In some of the more complex scenes, there is a subtle intergenerational sequence, as in the painting Paneer Tikka which contrasts matriarchal cheekbones among youthful round faces. When the food is a snack, like the fruit and pastries in The Moon, or the fried onion, potato and spinach fritters with ketchup and chai in Chai and Pakore, it becomes the bite-sized metaphoric joy of being young, just hanging out in a bedroom with a friend. The details of cucumber slices on eyes, the Mirch Masala film poster on the wall, perfumes and books, all make these moments even more precious and sacred — holy and relatable.

Originally from Nainital, India (near the Himalayas), Waldia is a Portland-based artist and illustrator. Waldia transferred from the fashion communication program at the National Institute of Fashion Technology, in New Delhi, to the Milwaukee Institute of Art & Design in Wisconsin, where she graduated with a BFA in Communication Design. She briefly lived and worked in Indianapolis, where she collaborated with PRINTtEXT, which is how we met.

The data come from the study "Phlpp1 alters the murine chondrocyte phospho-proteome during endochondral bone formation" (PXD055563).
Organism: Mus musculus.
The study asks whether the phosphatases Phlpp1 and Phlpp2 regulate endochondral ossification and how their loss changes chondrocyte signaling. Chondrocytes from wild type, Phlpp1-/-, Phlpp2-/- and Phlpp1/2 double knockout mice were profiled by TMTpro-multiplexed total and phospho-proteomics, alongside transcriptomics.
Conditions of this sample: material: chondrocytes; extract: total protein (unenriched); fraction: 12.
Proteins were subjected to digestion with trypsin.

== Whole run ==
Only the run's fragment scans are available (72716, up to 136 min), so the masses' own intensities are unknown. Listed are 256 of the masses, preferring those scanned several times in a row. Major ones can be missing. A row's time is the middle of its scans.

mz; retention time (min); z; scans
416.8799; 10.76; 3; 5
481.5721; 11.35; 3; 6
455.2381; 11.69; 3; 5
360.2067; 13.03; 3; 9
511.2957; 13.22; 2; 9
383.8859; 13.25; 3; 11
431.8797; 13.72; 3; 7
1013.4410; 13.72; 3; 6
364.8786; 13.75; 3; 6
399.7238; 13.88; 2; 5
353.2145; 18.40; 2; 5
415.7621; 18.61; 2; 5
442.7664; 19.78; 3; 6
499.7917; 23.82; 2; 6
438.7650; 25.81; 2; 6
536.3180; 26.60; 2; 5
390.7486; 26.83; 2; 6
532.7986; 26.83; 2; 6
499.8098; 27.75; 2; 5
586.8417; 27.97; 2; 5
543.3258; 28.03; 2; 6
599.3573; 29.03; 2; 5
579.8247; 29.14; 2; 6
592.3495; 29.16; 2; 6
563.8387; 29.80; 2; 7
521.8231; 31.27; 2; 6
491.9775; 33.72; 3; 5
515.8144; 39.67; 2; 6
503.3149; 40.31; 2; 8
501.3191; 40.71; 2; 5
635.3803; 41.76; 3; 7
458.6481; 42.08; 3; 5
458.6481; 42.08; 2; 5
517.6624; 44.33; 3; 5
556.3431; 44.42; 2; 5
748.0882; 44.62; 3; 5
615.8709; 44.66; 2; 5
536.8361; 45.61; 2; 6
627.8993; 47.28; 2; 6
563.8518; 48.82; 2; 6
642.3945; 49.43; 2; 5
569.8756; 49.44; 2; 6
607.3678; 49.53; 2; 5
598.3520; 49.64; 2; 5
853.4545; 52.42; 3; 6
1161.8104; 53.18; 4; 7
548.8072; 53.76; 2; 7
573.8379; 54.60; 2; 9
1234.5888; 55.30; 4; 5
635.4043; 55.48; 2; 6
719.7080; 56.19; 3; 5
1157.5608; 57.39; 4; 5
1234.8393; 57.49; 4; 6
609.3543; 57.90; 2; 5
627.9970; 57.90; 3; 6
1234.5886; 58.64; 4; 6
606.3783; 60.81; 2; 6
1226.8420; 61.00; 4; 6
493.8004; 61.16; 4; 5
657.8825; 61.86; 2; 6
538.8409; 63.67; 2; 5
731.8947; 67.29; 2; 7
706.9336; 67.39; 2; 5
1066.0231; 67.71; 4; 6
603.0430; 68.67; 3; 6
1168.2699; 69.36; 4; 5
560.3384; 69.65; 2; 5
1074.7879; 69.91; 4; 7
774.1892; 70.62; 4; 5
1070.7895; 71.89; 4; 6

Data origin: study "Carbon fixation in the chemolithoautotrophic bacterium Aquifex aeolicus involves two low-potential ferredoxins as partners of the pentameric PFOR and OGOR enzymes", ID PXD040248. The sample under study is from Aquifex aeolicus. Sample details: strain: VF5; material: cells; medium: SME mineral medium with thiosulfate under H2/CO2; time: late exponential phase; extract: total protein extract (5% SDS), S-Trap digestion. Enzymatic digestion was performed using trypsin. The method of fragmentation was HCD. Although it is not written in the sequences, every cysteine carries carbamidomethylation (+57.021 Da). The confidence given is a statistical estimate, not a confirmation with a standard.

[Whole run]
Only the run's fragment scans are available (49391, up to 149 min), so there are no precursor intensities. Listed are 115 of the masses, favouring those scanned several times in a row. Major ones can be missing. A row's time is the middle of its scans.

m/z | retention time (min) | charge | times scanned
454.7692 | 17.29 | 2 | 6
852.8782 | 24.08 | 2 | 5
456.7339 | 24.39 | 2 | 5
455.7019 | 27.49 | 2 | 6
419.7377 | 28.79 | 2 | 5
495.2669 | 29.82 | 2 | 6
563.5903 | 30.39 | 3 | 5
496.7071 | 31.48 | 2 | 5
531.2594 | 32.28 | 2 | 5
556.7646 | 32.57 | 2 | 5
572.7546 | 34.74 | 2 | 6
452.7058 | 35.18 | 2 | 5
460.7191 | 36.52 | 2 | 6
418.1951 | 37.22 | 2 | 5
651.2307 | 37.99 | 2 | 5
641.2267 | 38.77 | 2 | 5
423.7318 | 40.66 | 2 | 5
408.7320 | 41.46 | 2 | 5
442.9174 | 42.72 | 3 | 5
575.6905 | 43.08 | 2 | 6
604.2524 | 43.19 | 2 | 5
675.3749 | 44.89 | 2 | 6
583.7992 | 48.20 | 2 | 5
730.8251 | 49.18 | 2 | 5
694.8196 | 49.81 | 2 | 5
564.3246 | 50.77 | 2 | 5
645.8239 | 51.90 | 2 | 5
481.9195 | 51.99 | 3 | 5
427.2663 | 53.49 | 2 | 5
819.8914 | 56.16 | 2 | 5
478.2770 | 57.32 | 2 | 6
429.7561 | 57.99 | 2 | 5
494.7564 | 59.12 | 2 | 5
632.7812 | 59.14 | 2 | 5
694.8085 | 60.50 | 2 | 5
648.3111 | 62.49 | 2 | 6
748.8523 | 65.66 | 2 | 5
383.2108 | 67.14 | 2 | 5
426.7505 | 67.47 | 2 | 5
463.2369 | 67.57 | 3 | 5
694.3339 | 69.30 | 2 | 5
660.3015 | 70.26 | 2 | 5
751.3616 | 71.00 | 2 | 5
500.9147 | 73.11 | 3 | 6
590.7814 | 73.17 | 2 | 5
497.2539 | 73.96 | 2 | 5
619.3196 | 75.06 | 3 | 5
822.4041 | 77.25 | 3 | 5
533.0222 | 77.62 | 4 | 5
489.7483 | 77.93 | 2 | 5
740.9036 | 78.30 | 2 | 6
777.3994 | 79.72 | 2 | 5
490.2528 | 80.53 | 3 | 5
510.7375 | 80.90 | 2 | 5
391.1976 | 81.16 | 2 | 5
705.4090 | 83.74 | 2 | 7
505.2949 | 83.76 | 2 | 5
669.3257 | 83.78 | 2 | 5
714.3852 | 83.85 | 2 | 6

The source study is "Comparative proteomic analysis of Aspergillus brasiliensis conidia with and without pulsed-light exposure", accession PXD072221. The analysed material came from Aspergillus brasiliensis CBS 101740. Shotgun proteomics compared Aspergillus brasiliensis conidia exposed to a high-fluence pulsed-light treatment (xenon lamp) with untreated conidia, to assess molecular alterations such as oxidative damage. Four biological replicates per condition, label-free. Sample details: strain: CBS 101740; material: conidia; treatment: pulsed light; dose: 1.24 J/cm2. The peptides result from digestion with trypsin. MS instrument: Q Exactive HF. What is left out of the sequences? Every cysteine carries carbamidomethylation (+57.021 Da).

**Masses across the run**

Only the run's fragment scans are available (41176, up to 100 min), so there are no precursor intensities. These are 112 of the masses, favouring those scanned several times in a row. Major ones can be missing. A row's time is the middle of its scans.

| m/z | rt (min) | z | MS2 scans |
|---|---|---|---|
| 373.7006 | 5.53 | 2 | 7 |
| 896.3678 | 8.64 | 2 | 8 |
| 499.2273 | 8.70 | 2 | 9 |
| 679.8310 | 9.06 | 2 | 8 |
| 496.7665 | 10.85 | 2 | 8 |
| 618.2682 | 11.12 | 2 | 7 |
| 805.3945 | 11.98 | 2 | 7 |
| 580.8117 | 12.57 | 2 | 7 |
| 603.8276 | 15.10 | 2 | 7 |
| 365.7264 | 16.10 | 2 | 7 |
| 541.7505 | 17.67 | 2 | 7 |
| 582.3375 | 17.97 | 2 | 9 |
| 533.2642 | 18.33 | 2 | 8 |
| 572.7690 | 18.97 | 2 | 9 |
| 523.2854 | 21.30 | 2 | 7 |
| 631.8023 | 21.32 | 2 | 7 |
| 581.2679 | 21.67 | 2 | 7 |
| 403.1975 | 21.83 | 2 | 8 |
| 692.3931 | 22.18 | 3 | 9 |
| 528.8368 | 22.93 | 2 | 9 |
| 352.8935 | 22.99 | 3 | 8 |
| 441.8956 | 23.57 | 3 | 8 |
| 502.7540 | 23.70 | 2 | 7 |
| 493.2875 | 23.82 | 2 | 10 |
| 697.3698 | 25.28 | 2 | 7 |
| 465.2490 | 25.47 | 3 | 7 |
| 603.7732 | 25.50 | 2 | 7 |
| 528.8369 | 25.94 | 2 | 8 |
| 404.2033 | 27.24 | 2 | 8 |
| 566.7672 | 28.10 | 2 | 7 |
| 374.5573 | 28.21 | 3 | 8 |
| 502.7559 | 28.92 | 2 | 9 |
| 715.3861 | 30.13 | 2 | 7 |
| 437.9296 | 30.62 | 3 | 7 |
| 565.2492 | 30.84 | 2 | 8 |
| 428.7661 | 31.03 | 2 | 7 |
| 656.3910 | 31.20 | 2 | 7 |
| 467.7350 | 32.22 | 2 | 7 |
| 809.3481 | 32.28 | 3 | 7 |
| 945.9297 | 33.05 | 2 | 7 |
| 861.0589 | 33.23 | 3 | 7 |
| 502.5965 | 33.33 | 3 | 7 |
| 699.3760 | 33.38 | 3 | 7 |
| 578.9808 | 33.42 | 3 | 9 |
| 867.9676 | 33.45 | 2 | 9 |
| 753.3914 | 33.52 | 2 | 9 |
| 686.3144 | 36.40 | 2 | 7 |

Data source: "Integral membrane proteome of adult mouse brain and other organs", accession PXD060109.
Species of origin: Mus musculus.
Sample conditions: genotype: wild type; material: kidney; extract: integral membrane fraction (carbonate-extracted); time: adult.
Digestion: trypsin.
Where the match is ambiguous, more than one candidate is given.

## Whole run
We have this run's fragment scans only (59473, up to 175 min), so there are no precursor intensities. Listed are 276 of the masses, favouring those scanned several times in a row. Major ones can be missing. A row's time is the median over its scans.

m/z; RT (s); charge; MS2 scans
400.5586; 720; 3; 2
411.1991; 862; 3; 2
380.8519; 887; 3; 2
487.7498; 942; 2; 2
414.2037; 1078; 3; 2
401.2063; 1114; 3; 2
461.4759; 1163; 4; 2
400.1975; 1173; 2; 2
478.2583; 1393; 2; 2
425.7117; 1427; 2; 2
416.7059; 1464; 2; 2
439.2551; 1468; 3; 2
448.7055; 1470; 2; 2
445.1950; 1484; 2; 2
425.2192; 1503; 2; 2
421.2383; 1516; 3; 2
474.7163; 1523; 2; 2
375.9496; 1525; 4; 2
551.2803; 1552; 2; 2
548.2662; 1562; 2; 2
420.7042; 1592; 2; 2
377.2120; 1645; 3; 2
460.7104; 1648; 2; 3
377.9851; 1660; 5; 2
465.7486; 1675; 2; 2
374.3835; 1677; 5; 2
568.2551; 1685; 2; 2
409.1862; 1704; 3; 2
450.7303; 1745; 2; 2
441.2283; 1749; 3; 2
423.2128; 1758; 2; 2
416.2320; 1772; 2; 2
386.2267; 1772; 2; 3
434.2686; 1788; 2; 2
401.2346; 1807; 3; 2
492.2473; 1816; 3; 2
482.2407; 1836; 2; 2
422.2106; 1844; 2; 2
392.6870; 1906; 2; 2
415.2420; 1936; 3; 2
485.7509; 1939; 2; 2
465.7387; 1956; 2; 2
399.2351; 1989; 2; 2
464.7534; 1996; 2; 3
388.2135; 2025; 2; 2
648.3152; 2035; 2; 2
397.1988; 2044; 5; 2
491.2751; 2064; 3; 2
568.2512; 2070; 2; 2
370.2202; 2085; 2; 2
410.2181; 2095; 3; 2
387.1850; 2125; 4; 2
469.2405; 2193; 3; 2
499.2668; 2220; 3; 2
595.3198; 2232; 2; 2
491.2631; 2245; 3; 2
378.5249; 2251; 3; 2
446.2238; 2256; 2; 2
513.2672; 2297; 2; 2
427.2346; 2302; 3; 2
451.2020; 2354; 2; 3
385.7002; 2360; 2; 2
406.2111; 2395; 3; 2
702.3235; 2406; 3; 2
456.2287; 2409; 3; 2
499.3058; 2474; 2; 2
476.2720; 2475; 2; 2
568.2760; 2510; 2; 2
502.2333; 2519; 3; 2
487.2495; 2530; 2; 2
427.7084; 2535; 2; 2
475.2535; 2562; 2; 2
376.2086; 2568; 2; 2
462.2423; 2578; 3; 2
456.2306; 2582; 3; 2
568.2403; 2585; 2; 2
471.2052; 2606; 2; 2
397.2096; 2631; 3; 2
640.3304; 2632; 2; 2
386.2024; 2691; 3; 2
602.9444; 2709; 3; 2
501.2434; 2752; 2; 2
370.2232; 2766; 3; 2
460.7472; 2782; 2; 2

Since then, I’ve followed Waldia on Instagram, seeing her journey to the West Coast, learning about her productivity hacks and getting an up-close look at her very magical process of sketch drawings to canvas and print reproductions. 

Three Friends and Their Desserts  // ”I made this painting to use a pink to orange gradient.”

Three Friends and Their Desserts // ”I made this painting to use a pink to orange gradient.”

A Fruity Bunch  // “It's an evening bazaar for friends and family to mingle and exchange gifts.”

A Fruity Bunch // “It's an evening bazaar for friends and family to mingle and exchange gifts.”

Jennifer Delgadillo
Manuja Waldia

Can you describe your first memories of making art or becoming interested in art?
I started making art when I was very little. It was a way for me to express myself, to feel achievement and joy.